Will we see a return to sensibility re: airline security?

I was reading an article about the new security scanners being trialled at Melbourne airport that can see through clothes and detect explosives in gels and liquids, which got me wondering:

Will we see a return to the days where you could bring bottles of drink and decent amounts of toothpaste onto planes and not have this bullshit where a bottle of drink purchased in the check-in area is a threat to national security but the same bottle purchased 20 metres away on the other side of a metal detector is completely harmless?

The idea would be that you could just put your liquids in something like an x-ray machine and they could be scanned, come back clear, and you could be on your way.

I think it’s pretty well established by now that the current paranoid security measures acheive nothing except A) Pissing people off, B) costing everyone money, and C) delaying people.

Do you think that we’ll see the use of new technology to alleiviate some of the silliness, or is that being far too optimistic?

Why do we need new technology to stop pissing people off and wasting time and money? Can’t we just stop pissing people off and wasting time and money?

You said yourself these paranoid security measures achieve nothing. Why invent something new, that probably costs even more money, just to prop up some paranoid charade?

Good posting.

Can’t cite it or prove it … but I believe that a return to pre-9/11 airport security measures (fastidiously implemented, mind you) would almost absolutely not bring about a repeat event. I still think that was a one-in-a-bazillion luck shot for the terrorists – if a costly and highly visible one.

The thing is that I, personally am quite prepared to take my chances regarding liquids on planes and most of the other Security Theatre™ productions that someone has decided are so important at the moment but are, IMHO, ineffectual paranoid time-wasting annoyances.

The problem is that lots and lots and lots of people disagree with me, so I see the use of the new technology as a sort of compromise between maintaining security and not treating every single person on the plane as a potential terrorist.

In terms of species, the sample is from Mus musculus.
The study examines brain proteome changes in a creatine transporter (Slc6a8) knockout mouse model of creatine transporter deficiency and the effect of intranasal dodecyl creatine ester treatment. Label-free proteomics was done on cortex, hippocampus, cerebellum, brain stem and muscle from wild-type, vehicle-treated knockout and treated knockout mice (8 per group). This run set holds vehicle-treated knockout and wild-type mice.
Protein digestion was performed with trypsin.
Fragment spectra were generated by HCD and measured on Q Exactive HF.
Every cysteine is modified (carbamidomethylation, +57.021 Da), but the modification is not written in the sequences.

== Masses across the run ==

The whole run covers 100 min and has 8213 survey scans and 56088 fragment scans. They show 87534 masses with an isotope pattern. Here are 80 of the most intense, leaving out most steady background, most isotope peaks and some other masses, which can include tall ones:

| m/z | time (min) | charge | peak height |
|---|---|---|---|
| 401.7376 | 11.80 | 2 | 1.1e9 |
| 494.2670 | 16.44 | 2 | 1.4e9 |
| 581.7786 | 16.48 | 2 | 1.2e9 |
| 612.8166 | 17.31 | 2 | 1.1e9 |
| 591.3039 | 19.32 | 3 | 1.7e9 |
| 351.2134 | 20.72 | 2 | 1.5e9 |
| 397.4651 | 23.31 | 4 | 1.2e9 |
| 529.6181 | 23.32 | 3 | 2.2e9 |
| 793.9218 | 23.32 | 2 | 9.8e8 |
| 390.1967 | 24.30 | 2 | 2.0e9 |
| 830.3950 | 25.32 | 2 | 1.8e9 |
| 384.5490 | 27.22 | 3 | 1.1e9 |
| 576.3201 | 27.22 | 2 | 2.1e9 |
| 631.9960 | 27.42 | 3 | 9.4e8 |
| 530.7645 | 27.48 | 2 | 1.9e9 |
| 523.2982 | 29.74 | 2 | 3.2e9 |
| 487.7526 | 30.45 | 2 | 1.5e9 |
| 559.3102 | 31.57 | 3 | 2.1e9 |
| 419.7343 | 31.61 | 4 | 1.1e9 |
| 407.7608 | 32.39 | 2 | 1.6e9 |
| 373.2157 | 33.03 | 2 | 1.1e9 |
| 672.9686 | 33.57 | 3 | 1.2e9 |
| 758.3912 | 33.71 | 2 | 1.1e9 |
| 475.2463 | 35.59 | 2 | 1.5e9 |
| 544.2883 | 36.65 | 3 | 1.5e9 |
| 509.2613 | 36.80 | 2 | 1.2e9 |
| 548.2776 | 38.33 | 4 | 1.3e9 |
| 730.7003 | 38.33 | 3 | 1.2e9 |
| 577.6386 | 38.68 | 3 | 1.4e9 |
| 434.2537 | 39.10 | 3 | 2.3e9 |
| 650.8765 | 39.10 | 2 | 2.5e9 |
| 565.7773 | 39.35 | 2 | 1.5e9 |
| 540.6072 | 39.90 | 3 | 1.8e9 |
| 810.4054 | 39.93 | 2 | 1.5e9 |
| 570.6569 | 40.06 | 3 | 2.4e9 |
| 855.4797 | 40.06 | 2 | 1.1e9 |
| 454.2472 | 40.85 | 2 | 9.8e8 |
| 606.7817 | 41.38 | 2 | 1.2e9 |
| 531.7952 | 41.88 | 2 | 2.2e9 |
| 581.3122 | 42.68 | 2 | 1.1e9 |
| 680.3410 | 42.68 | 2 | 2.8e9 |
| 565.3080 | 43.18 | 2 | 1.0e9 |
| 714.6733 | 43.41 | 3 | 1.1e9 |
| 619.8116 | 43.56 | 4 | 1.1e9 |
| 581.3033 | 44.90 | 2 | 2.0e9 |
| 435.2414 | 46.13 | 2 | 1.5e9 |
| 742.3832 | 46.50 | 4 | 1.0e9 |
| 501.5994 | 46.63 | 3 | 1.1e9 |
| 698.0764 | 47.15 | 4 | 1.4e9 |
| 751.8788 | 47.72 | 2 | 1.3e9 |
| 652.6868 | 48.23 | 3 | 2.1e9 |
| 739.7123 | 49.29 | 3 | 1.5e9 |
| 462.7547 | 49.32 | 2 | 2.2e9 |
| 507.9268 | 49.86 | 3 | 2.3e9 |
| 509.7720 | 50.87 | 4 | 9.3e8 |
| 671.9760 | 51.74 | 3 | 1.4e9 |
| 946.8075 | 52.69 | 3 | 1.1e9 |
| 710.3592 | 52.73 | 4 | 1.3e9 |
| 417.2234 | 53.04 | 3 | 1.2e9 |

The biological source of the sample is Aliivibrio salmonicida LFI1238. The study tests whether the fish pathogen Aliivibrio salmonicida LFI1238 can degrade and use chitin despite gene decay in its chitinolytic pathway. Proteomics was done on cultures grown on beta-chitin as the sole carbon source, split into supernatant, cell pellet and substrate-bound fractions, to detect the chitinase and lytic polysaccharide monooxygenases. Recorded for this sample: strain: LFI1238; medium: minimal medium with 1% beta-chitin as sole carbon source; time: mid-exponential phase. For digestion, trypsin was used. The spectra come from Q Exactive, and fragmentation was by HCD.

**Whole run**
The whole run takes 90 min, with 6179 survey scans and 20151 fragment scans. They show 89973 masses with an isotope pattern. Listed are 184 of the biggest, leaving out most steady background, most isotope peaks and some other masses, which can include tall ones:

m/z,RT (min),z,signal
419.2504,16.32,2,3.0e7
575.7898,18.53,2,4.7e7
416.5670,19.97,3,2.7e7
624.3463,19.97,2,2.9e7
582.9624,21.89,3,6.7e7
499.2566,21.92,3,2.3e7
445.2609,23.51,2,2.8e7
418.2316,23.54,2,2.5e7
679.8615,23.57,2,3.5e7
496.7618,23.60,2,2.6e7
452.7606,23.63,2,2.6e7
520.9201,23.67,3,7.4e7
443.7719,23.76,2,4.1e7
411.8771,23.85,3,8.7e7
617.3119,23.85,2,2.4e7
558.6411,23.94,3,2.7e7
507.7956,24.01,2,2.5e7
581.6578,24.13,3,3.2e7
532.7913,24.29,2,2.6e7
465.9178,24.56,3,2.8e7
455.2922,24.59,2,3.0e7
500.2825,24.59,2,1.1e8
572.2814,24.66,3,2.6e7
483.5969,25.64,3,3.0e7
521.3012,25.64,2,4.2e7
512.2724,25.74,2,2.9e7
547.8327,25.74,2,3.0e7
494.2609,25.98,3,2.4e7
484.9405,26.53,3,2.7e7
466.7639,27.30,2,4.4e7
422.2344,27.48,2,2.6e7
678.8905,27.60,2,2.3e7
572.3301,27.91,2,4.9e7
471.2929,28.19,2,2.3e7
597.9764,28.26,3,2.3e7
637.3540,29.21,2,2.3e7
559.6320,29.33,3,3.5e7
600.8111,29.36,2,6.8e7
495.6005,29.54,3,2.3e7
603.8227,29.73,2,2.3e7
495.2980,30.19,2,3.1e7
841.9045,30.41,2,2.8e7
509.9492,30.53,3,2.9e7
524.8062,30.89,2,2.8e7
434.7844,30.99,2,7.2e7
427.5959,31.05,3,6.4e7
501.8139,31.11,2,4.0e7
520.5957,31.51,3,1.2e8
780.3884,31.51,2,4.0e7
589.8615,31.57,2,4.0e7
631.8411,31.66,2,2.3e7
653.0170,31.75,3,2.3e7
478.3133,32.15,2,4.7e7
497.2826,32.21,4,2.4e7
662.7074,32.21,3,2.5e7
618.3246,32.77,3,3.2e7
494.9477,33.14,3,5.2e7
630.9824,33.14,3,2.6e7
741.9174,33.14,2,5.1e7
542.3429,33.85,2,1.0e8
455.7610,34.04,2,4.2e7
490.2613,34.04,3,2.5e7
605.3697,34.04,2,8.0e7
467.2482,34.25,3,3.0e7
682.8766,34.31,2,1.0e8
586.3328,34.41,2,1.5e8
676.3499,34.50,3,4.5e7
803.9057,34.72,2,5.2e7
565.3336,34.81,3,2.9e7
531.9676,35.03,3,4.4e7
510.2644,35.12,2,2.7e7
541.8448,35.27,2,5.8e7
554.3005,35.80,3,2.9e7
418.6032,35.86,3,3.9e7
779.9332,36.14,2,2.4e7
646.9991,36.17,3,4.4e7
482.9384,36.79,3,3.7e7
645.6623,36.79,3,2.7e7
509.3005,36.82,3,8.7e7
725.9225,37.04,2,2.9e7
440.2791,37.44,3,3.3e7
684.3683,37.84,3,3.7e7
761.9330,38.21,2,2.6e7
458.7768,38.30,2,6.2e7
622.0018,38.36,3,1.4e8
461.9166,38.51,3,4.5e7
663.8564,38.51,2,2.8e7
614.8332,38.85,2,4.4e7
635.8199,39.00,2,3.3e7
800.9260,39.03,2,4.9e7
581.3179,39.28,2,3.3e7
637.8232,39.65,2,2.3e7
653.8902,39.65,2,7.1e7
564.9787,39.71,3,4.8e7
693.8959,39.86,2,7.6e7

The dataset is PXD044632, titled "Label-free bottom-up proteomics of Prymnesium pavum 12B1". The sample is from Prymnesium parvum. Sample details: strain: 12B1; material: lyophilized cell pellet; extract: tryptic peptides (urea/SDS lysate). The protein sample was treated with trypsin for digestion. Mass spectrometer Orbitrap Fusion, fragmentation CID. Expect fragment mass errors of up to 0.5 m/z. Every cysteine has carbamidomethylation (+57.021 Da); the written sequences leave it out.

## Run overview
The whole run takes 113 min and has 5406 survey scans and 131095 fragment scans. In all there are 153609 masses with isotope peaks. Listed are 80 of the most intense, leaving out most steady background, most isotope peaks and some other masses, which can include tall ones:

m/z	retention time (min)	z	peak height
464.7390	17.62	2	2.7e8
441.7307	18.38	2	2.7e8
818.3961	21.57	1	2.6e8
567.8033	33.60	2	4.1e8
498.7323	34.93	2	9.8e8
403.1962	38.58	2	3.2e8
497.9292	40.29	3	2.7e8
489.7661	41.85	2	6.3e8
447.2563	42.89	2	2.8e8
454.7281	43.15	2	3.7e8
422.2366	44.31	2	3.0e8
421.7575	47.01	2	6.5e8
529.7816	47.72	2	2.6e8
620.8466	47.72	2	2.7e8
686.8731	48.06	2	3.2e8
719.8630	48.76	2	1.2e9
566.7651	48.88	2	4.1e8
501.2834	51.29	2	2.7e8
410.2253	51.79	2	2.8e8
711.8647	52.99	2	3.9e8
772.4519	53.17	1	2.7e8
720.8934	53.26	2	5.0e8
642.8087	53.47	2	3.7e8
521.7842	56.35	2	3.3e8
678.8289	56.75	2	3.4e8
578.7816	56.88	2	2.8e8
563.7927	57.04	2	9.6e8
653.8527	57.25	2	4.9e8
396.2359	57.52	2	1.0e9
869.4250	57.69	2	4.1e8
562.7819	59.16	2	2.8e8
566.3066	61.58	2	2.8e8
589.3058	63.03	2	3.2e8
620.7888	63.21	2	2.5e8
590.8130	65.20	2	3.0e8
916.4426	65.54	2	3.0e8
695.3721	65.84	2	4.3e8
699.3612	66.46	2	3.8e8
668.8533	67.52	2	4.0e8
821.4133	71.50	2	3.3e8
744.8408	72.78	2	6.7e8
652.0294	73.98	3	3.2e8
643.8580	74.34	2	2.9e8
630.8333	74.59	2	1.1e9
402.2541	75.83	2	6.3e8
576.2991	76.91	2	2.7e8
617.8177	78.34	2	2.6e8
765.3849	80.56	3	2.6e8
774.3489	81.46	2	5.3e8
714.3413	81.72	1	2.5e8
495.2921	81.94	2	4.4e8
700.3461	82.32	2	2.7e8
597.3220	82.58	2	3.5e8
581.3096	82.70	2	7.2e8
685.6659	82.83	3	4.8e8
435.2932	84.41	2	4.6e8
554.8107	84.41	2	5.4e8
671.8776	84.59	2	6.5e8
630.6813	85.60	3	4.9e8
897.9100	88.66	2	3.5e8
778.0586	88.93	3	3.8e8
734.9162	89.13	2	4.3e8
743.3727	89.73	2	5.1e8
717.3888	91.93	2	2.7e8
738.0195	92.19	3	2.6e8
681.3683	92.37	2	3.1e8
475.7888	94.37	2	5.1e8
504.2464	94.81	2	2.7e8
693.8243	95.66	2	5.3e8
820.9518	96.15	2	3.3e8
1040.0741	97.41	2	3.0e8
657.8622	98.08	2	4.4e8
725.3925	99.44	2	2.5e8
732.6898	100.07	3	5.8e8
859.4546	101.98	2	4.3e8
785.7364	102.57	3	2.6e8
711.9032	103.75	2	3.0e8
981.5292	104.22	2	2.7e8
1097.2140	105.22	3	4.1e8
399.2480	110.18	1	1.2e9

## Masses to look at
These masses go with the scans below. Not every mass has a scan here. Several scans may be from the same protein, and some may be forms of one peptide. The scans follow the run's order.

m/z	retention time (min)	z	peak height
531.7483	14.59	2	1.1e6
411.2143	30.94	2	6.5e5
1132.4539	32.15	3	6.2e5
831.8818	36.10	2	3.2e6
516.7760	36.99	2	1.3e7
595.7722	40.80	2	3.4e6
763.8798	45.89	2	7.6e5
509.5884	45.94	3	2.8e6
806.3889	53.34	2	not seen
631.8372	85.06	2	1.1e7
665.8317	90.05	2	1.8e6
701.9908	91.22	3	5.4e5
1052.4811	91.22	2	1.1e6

My thoughts exactly; If I hadn’t watched the events unfolding on TV I’d swear they belonged in a Frederick Forsyth novel. And because they were, IMHO, a one-in-a-billion gamble that worked for the terrorists, I don’t think we’re ever going to see a repeat of them, even in the eventuality of airline security reverting to pre 11/9 measures.


They aren’t searching us so that they can find bombs and catch terrorists, they’re doing it so that they can search us, and so that it looks like they’re doing something. And, as the saying goes, even a blind pig finds an acorn every once in a while–when they caught the guy with the bombs in his shoes, it wasn’t because they had shoe-bomb-scanners in place. Their profilers had picked the guy out of the line of fliers as being suspiciously suspect, so they pulled him out for special screening and looked in his shoes.

There’s also the point that just because they have scanners that can detect all known liquid explosive materials, that doesn’t mean it’ll detect something new the bad guys come up with.

For those who haven’t seen it, there’s some interesting reading on the TSA blog.

People are sheep in this respect, but it goes both ways. If the TSA, DHS, or whoever runs that type of thing in your country just put up a few posters and signs saying “You know those gel and liquid restrictions we’ve been burdening travelers with for years now? Yeah, they were a mistake, and didn’t make anyone safer. Yeah, and you don’t have to take your shoes off and throw your lighters away, either. You are just as safe as you were before. We were just being stupid.”, then I think the same people who are scared shitless of shoes and toothpaste now will find something else to be afraid of. The rest of us could have a smoother airport experience and the scaredy-cats would be placated.

But this would require a government agency to voluntarily give up a small amount of power. I don’t see that happening without a lot of pressure. Couldn’t we just put up big plastic boxes in the airport and pretend they magically check you for explosives? Win-win!

I thought that they caught that guy, on the plane, when he was trying to light his shoes. I’ve been pondering for sometime, instead of checking for liquids, why they don’t just screen for detonators. Seems the logical thing. I can think of a lot of ways for a determined group to get liquids past airport security.

And seeing the big back ups in queues getting into the "secured areas at O’Hare, Dulles and Denver, to name three, I wonder why the bad guys don’t just target the checkpoints. The checkpoint in Denver, to my untrained eye, seems like one of the most dangerous places to be. Huge crowd, with no one to check who is coming up with a cart full of bags.

Damned well put!
I find it hard to envision any retrenchment, tho.
I fondly remember the days when airport security meant checking to see if the seal on my 5th of gin was unbroken and, if it was, nothing a quick sniff or swallow couldn’t clarify.